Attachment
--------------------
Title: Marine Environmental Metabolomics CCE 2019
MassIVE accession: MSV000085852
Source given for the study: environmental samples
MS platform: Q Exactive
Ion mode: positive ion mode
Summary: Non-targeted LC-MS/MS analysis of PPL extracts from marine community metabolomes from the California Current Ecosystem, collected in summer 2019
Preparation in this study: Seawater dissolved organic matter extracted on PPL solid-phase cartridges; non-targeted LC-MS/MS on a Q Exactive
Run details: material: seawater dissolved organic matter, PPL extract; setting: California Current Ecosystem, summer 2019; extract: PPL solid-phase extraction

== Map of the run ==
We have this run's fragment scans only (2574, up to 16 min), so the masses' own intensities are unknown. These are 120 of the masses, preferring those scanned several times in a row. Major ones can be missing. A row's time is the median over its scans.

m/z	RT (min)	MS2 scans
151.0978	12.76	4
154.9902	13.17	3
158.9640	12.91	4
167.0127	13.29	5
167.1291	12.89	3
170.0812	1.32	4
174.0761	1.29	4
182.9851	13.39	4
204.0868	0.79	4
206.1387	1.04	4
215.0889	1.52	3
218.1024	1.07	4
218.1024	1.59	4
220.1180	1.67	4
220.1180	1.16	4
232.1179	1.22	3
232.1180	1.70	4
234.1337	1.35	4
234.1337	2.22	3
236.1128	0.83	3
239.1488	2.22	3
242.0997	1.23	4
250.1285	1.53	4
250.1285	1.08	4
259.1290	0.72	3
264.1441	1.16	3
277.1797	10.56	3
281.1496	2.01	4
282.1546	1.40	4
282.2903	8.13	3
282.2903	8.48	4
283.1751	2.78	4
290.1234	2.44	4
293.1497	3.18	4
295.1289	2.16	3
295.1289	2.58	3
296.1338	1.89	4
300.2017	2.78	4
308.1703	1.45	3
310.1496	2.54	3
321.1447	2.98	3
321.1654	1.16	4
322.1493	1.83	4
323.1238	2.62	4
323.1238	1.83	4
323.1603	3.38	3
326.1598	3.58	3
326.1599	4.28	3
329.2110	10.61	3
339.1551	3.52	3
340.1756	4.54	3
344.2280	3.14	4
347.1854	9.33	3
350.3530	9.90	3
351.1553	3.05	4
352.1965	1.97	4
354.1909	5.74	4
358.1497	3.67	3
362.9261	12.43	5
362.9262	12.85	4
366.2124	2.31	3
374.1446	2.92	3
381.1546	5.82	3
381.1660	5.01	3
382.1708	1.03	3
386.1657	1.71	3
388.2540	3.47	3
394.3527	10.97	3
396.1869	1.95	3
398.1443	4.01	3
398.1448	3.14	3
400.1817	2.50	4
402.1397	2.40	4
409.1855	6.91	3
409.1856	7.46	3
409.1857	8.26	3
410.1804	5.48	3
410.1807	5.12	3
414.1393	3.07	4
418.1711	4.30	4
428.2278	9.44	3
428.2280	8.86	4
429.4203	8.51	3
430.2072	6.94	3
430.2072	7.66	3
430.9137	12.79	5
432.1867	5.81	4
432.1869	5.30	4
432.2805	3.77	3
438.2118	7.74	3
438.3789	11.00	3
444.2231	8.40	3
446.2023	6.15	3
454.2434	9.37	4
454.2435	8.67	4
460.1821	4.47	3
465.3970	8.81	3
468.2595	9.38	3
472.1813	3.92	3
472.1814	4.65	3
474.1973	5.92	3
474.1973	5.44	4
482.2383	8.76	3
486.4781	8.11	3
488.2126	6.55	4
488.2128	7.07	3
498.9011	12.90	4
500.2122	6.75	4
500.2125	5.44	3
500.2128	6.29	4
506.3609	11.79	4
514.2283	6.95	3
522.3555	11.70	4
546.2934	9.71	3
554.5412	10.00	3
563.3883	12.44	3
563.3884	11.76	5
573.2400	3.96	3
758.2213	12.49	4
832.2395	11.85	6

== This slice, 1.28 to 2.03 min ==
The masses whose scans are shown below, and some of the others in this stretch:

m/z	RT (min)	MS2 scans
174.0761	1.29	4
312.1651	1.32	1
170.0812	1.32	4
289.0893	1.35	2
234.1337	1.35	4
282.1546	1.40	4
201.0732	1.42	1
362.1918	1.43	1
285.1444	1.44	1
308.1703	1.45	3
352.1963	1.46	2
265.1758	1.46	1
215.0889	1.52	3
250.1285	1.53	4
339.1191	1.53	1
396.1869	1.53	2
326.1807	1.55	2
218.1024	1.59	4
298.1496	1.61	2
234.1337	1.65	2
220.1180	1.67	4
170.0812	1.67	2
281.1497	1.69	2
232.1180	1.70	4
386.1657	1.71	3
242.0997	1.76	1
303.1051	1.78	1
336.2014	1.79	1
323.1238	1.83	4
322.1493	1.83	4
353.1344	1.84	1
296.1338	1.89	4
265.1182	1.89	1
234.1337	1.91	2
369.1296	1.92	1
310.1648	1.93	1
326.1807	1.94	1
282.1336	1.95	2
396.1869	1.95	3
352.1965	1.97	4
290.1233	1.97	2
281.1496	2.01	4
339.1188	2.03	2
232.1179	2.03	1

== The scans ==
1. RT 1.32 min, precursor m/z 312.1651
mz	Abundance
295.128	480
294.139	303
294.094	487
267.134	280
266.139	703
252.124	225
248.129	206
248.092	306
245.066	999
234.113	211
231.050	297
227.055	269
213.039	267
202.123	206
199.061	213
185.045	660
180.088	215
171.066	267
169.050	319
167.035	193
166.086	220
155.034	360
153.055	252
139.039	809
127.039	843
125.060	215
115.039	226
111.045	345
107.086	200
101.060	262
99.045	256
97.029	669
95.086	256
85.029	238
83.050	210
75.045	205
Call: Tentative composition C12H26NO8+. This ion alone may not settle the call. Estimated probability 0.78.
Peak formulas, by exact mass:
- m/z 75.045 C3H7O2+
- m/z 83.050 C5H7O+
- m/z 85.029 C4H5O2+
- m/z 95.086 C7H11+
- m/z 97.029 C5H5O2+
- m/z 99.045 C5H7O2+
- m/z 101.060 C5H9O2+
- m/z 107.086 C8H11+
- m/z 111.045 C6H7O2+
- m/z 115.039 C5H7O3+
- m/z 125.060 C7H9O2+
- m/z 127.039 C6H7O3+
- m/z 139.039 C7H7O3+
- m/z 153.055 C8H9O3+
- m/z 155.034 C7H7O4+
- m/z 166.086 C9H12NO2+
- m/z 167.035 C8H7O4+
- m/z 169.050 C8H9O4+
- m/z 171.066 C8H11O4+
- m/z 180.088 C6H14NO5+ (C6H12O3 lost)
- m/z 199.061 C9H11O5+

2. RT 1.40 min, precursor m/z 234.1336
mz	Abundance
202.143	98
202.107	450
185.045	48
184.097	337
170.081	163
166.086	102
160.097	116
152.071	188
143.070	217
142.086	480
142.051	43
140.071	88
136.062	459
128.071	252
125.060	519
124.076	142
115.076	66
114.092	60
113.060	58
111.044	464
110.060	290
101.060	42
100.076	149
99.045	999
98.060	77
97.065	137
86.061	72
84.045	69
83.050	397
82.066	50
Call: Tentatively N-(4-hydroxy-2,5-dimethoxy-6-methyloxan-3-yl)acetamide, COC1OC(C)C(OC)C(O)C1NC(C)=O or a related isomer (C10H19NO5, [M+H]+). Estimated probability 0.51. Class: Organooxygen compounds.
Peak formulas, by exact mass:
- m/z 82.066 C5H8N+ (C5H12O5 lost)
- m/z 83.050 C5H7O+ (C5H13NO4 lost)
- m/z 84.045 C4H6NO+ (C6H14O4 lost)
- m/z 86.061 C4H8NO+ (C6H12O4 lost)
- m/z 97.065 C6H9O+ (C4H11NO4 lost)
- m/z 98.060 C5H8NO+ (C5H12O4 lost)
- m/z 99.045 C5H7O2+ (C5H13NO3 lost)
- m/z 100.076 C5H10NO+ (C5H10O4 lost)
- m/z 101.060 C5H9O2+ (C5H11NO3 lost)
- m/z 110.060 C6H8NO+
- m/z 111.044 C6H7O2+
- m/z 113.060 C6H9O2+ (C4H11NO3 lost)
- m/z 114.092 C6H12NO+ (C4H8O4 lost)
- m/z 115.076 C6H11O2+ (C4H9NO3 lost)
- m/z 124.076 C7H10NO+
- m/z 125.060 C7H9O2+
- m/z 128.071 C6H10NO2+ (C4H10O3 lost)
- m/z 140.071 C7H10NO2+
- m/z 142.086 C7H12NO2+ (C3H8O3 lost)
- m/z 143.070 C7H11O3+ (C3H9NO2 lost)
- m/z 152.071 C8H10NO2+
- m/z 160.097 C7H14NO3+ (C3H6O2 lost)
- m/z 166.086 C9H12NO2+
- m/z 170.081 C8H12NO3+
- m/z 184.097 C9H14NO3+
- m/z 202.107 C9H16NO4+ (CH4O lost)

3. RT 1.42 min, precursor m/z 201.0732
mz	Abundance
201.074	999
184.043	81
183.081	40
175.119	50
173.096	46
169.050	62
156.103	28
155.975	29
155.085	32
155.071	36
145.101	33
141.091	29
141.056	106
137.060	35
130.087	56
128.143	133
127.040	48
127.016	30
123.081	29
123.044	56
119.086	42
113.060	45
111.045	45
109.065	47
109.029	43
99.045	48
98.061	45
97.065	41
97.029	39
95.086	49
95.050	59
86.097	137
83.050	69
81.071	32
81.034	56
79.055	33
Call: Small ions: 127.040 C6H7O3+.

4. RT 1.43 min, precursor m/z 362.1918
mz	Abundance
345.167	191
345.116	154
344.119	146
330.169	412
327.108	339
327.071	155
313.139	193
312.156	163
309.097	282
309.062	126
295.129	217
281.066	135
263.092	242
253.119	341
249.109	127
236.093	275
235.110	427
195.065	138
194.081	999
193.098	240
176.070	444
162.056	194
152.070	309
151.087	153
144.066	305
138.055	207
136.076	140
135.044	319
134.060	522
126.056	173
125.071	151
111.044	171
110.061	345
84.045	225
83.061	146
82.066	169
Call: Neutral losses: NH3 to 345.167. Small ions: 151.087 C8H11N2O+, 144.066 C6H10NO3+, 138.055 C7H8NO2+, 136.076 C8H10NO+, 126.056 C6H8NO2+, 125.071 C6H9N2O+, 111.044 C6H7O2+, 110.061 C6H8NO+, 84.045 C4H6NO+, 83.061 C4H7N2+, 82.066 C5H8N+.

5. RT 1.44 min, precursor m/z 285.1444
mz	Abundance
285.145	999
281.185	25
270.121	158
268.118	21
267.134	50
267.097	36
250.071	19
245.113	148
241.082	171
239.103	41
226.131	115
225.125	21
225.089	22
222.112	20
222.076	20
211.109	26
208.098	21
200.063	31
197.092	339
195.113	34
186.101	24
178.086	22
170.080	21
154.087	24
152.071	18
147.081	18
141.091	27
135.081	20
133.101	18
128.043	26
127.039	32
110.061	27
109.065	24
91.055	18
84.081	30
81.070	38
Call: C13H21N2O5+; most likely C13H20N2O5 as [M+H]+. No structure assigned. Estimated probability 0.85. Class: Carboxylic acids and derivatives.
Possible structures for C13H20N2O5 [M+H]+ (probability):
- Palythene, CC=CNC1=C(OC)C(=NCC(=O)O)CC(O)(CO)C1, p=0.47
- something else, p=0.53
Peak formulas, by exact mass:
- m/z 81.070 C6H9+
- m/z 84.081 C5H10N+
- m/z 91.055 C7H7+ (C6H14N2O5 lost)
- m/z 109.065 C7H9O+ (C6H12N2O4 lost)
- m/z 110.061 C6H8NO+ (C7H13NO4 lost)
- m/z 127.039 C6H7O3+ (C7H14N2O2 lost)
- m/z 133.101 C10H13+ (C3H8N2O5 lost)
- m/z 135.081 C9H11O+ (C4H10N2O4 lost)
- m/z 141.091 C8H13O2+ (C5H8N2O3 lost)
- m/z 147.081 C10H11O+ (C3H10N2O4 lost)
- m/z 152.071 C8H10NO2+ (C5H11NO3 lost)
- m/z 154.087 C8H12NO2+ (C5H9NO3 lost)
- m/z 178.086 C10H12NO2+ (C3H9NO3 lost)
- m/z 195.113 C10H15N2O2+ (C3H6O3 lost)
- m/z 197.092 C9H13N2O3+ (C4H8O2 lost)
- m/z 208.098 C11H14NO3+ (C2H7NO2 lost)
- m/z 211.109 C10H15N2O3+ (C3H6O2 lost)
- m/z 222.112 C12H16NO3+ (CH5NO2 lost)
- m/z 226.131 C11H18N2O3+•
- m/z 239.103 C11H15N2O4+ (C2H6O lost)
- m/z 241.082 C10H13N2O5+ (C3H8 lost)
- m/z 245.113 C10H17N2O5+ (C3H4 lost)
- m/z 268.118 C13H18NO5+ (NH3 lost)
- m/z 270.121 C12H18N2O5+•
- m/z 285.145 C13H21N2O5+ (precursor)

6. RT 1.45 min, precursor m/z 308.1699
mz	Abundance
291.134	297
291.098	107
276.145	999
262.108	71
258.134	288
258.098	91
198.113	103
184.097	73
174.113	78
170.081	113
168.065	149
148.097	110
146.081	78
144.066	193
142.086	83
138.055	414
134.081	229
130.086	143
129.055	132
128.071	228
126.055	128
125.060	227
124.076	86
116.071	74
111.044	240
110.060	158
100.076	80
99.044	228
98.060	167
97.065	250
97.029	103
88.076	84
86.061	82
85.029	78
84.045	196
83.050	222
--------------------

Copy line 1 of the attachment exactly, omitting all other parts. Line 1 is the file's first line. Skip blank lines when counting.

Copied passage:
Title: Marine Environmental Metabolomics CCE 2019